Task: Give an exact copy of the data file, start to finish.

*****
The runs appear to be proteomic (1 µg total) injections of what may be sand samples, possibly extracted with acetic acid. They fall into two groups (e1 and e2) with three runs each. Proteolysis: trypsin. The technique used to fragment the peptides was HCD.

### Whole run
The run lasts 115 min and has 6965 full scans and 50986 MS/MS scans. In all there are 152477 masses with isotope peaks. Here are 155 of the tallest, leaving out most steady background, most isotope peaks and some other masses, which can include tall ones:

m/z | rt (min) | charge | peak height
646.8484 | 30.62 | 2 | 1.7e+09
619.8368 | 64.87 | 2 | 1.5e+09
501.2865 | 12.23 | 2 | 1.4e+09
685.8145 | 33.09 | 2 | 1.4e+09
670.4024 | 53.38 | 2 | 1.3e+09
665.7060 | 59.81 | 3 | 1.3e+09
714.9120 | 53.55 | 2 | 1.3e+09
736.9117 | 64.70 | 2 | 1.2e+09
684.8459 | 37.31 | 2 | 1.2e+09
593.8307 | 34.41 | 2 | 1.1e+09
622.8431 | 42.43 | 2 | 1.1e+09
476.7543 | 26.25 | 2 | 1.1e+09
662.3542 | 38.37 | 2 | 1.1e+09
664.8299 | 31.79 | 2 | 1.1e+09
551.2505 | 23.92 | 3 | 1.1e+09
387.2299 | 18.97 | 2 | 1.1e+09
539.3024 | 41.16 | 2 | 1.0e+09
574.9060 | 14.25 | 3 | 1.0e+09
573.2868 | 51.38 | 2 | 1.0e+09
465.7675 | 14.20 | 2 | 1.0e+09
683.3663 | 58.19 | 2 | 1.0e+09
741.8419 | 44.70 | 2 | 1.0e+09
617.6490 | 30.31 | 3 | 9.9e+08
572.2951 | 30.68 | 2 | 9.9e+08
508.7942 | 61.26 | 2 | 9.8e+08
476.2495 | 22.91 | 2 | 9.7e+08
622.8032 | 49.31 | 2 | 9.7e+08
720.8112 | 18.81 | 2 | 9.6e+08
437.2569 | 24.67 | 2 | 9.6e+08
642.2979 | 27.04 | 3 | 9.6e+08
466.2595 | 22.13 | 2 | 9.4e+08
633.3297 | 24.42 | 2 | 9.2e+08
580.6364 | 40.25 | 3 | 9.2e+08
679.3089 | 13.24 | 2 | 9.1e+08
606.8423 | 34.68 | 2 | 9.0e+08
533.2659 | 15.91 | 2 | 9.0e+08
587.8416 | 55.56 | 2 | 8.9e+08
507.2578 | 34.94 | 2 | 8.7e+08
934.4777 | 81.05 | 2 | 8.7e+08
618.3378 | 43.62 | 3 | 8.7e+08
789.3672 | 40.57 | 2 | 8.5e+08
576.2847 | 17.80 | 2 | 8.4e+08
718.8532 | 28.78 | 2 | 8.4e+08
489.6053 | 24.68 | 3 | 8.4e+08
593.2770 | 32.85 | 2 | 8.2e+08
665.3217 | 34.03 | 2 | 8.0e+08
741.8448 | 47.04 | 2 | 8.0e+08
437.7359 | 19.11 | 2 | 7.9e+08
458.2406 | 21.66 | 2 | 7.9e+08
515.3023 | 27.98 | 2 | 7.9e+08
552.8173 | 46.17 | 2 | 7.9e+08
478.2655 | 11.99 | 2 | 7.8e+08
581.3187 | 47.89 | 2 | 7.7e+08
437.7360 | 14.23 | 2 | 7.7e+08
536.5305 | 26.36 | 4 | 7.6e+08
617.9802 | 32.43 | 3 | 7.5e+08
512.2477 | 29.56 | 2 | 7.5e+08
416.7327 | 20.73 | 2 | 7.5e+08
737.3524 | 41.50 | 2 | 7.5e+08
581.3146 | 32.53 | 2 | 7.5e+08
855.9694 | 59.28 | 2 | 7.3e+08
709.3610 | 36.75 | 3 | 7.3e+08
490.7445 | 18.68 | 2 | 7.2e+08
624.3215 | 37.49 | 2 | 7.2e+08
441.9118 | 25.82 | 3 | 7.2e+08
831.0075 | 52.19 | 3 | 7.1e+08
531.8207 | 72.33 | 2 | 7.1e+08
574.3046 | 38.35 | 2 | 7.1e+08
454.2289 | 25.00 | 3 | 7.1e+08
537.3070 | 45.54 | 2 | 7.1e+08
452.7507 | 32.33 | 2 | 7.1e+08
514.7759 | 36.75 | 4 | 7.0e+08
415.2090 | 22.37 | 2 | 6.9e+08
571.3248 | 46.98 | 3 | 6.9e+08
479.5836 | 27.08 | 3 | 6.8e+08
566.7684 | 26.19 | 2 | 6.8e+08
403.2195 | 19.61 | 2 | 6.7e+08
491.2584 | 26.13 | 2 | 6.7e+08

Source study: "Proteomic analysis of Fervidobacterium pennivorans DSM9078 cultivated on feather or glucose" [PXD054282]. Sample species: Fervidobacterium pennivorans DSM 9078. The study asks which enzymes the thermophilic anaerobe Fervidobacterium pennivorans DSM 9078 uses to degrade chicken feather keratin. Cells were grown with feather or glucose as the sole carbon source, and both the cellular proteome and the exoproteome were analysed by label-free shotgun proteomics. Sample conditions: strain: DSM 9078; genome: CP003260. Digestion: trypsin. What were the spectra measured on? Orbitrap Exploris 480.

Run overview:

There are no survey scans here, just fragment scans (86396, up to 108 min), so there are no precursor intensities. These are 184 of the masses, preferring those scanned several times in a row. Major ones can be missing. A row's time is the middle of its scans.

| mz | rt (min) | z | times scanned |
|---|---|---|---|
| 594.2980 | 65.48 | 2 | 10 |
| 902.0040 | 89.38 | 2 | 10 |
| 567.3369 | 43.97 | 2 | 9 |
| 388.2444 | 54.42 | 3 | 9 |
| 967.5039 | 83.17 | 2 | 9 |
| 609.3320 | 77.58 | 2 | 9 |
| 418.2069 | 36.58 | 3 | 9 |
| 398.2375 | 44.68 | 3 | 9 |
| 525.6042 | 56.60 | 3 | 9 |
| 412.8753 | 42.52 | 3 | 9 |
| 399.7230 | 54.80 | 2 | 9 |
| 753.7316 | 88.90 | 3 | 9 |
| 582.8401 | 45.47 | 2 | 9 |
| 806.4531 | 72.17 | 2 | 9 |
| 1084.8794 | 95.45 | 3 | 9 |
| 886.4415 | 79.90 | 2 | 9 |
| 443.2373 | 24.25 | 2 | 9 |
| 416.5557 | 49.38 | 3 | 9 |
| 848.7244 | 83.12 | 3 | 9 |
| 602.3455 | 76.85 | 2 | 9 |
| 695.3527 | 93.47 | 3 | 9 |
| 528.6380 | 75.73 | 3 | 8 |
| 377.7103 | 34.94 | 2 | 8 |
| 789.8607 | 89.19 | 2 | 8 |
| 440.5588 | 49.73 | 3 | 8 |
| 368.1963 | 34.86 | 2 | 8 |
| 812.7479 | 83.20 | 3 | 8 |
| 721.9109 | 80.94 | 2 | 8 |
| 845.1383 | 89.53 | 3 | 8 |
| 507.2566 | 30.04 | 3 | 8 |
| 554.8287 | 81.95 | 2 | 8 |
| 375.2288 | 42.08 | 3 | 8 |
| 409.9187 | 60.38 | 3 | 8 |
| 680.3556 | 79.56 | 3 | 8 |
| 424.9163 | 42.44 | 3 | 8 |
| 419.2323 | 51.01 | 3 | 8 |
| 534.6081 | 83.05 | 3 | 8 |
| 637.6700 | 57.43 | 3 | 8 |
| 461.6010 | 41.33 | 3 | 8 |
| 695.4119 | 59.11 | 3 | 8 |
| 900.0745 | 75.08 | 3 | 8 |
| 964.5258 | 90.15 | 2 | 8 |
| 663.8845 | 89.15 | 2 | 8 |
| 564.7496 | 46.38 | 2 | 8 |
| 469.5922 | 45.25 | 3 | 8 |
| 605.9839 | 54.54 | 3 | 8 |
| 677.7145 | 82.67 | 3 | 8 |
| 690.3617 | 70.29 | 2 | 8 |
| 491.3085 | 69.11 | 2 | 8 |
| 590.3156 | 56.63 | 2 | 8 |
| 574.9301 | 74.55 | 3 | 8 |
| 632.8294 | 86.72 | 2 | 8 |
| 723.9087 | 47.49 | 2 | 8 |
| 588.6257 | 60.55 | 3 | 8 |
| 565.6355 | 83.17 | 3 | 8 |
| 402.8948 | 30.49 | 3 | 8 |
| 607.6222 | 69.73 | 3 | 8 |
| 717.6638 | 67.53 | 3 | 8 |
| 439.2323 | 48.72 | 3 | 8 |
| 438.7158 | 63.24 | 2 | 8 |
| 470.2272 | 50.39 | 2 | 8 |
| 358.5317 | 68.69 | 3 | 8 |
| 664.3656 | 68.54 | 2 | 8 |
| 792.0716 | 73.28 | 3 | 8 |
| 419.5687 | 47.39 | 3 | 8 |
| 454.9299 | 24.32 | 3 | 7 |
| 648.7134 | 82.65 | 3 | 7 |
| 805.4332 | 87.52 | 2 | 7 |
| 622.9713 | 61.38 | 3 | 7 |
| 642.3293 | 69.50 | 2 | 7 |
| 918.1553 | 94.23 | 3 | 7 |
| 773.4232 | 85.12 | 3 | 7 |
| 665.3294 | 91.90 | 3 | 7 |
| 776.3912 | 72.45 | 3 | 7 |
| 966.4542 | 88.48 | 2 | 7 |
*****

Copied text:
The runs appear to be proteomic (1 µg total) injections of what may be sand samples, possibly extracted with acetic acid. They fall into two groups (e1 and e2) with three runs each. Proteolysis: trypsin. The technique used to fragment the peptides was HCD.

### Whole run
The run lasts 115 min and has 6965 full scans and 50986 MS/MS scans. In all there are 152477 masses with isotope peaks. Here are 155 of the tallest, leaving out most steady background, most isotope peaks and some other masses, which can include tall ones:

m/z | rt (min) | charge | peak height
646.8484 | 30.62 | 2 | 1.7e+09
619.8368 | 64.87 | 2 | 1.5e+09
501.2865 | 12.23 | 2 | 1.4e+09
685.8145 | 33.09 | 2 | 1.4e+09
670.4024 | 53.38 | 2 | 1.3e+09
665.7060 | 59.81 | 3 | 1.3e+09
714.9120 | 53.55 | 2 | 1.3e+09
736.9117 | 64.70 | 2 | 1.2e+09
684.8459 | 37.31 | 2 | 1.2e+09
593.8307 | 34.41 | 2 | 1.1e+09
622.8431 | 42.43 | 2 | 1.1e+09
476.7543 | 26.25 | 2 | 1.1e+09
662.3542 | 38.37 | 2 | 1.1e+09
664.8299 | 31.79 | 2 | 1.1e+09
551.2505 | 23.92 | 3 | 1.1e+09
387.2299 | 18.97 | 2 | 1.1e+09
539.3024 | 41.16 | 2 | 1.0e+09
574.9060 | 14.25 | 3 | 1.0e+09
573.2868 | 51.38 | 2 | 1.0e+09
465.7675 | 14.20 | 2 | 1.0e+09
683.3663 | 58.19 | 2 | 1.0e+09
741.8419 | 44.70 | 2 | 1.0e+09
617.6490 | 30.31 | 3 | 9.9e+08
572.2951 | 30.68 | 2 | 9.9e+08
508.7942 | 61.26 | 2 | 9.8e+08
476.2495 | 22.91 | 2 | 9.7e+08
622.8032 | 49.31 | 2 | 9.7e+08
720.8112 | 18.81 | 2 | 9.6e+08
437.2569 | 24.67 | 2 | 9.6e+08
642.2979 | 27.04 | 3 | 9.6e+08
466.2595 | 22.13 | 2 | 9.4e+08
633.3297 | 24.42 | 2 | 9.2e+08
580.6364 | 40.25 | 3 | 9.2e+08
679.3089 | 13.24 | 2 | 9.1e+08
606.8423 | 34.68 | 2 | 9.0e+08
533.2659 | 15.91 | 2 | 9.0e+08
587.8416 | 55.56 | 2 | 8.9e+08
507.2578 | 34.94 | 2 | 8.7e+08
934.4777 | 81.05 | 2 | 8.7e+08
618.3378 | 43.62 | 3 | 8.7e+08
789.3672 | 40.57 | 2 | 8.5e+08
576.2847 | 17.80 | 2 | 8.4e+08
718.8532 | 28.78 | 2 | 8.4e+08
489.6053 | 24.68 | 3 | 8.4e+08
593.2770 | 32.85 | 2 | 8.2e+08
665.3217 | 34.03 | 2 | 8.0e+08
741.8448 | 47.04 | 2 | 8.0e+08
437.7359 | 19.11 | 2 | 7.9e+08
458.2406 | 21.66 | 2 | 7.9e+08
515.3023 | 27.98 | 2 | 7.9e+08
552.8173 | 46.17 | 2 | 7.9e+08
478.2655 | 11.99 | 2 | 7.8e+08
581.3187 | 47.89 | 2 | 7.7e+08
437.7360 | 14.23 | 2 | 7.7e+08
536.5305 | 26.36 | 4 | 7.6e+08
617.9802 | 32.43 | 3 | 7.5e+08
512.2477 | 29.56 | 2 | 7.5e+08
416.7327 | 20.73 | 2 | 7.5e+08
737.3524 | 41.50 | 2 | 7.5e+08
581.3146 | 32.53 | 2 | 7.5e+08
855.9694 | 59.28 | 2 | 7.3e+08
709.3610 | 36.75 | 3 | 7.3e+08
490.7445 | 18.68 | 2 | 7.2e+08
624.3215 | 37.49 | 2 | 7.2e+08
441.9118 | 25.82 | 3 | 7.2e+08
831.0075 | 52.19 | 3 | 7.1e+08
531.8207 | 72.33 | 2 | 7.1e+08
574.3046 | 38.35 | 2 | 7.1e+08
454.2289 | 25.00 | 3 | 7.1e+08
537.3070 | 45.54 | 2 | 7.1e+08
452.7507 | 32.33 | 2 | 7.1e+08
514.7759 | 36.75 | 4 | 7.0e+08
415.2090 | 22.37 | 2 | 6.9e+08
571.3248 | 46.98 | 3 | 6.9e+08
479.5836 | 27.08 | 3 | 6.8e+08
566.7684 | 26.19 | 2 | 6.8e+08
403.2195 | 19.61 | 2 | 6.7e+08
491.2584 | 26.13 | 2 | 6.7e+08

Source study: "Proteomic analysis of Fervidobacterium pennivorans DSM9078 cultivated on feather or glucose" [PXD054282]. Sample species: Fervidobacterium pennivorans DSM 9078. The study asks which enzymes the thermophilic anaerobe Fervidobacterium pennivorans DSM 9078 uses to degrade chicken feather keratin. Cells were grown with feather or glucose as the sole carbon source, and both the cellular proteome and the exoproteome were analysed by label-free shotgun proteomics. Sample conditions: strain: DSM 9078; genome: CP003260. Digestion: trypsin. What were the spectra measured on? Orbitrap Exploris 480.

Run overview:

There are no survey scans here, just fragment scans (86396, up to 108 min), so there are no precursor intensities. These are 184 of the masses, preferring those scanned several times in a row. Major ones can be missing. A row's time is the middle of its scans.

| mz | rt (min) | z | times scanned |
|---|---|---|---|
| 594.2980 | 65.48 | 2 | 10 |
| 902.0040 | 89.38 | 2 | 10 |
| 567.3369 | 43.97 | 2 | 9 |
| 388.2444 | 54.42 | 3 | 9 |
| 967.5039 | 83.17 | 2 | 9 |
| 609.3320 | 77.58 | 2 | 9 |
| 418.2069 | 36.58 | 3 | 9 |
| 398.2375 | 44.68 | 3 | 9 |
| 525.6042 | 56.60 | 3 | 9 |
| 412.8753 | 42.52 | 3 | 9 |
| 399.7230 | 54.80 | 2 | 9 |
| 753.7316 | 88.90 | 3 | 9 |
| 582.8401 | 45.47 | 2 | 9 |
| 806.4531 | 72.17 | 2 | 9 |
| 1084.8794 | 95.45 | 3 | 9 |
| 886.4415 | 79.90 | 2 | 9 |
| 443.2373 | 24.25 | 2 | 9 |
| 416.5557 | 49.38 | 3 | 9 |
| 848.7244 | 83.12 | 3 | 9 |
| 602.3455 | 76.85 | 2 | 9 |
| 695.3527 | 93.47 | 3 | 9 |
| 528.6380 | 75.73 | 3 | 8 |
| 377.7103 | 34.94 | 2 | 8 |
| 789.8607 | 89.19 | 2 | 8 |
| 440.5588 | 49.73 | 3 | 8 |
| 368.1963 | 34.86 | 2 | 8 |
| 812.7479 | 83.20 | 3 | 8 |
| 721.9109 | 80.94 | 2 | 8 |
| 845.1383 | 89.53 | 3 | 8 |
| 507.2566 | 30.04 | 3 | 8 |
| 554.8287 | 81.95 | 2 | 8 |
| 375.2288 | 42.08 | 3 | 8 |
| 409.9187 | 60.38 | 3 | 8 |
| 680.3556 | 79.56 | 3 | 8 |
| 424.9163 | 42.44 | 3 | 8 |
| 419.2323 | 51.01 | 3 | 8 |
| 534.6081 | 83.05 | 3 | 8 |
| 637.6700 | 57.43 | 3 | 8 |
| 461.6010 | 41.33 | 3 | 8 |
| 695.4119 | 59.11 | 3 | 8 |
| 900.0745 | 75.08 | 3 | 8 |
| 964.5258 | 90.15 | 2 | 8 |
| 663.8845 | 89.15 | 2 | 8 |
| 564.7496 | 46.38 | 2 | 8 |
| 469.5922 | 45.25 | 3 | 8 |
| 605.9839 | 54.54 | 3 | 8 |
| 677.7145 | 82.67 | 3 | 8 |
| 690.3617 | 70.29 | 2 | 8 |
| 491.3085 | 69.11 | 2 | 8 |
| 590.3156 | 56.63 | 2 | 8 |
| 574.9301 | 74.55 | 3 | 8 |
| 632.8294 | 86.72 | 2 | 8 |
| 723.9087 | 47.49 | 2 | 8 |
| 588.6257 | 60.55 | 3 | 8 |
| 565.6355 | 83.17 | 3 | 8 |
| 402.8948 | 30.49 | 3 | 8 |
| 607.6222 | 69.73 | 3 | 8 |
| 717.6638 | 67.53 | 3 | 8 |
| 439.2323 | 48.72 | 3 | 8 |
| 438.7158 | 63.24 | 2 | 8 |
| 470.2272 | 50.39 | 2 | 8 |
| 358.5317 | 68.69 | 3 | 8 |
| 664.3656 | 68.54 | 2 | 8 |
| 792.0716 | 73.28 | 3 | 8 |
| 419.5687 | 47.39 | 3 | 8 |
| 454.9299 | 24.32 | 3 | 7 |
| 648.7134 | 82.65 | 3 | 7 |
| 805.4332 | 87.52 | 2 | 7 |
| 622.9713 | 61.38 | 3 | 7 |
| 642.3293 | 69.50 | 2 | 7 |
| 918.1553 | 94.23 | 3 | 7 |
| 773.4232 | 85.12 | 3 | 7 |
| 665.3294 | 91.90 | 3 | 7 |
| 776.3912 | 72.45 | 3 | 7 |
| 966.4542 | 88.48 | 2 | 7 |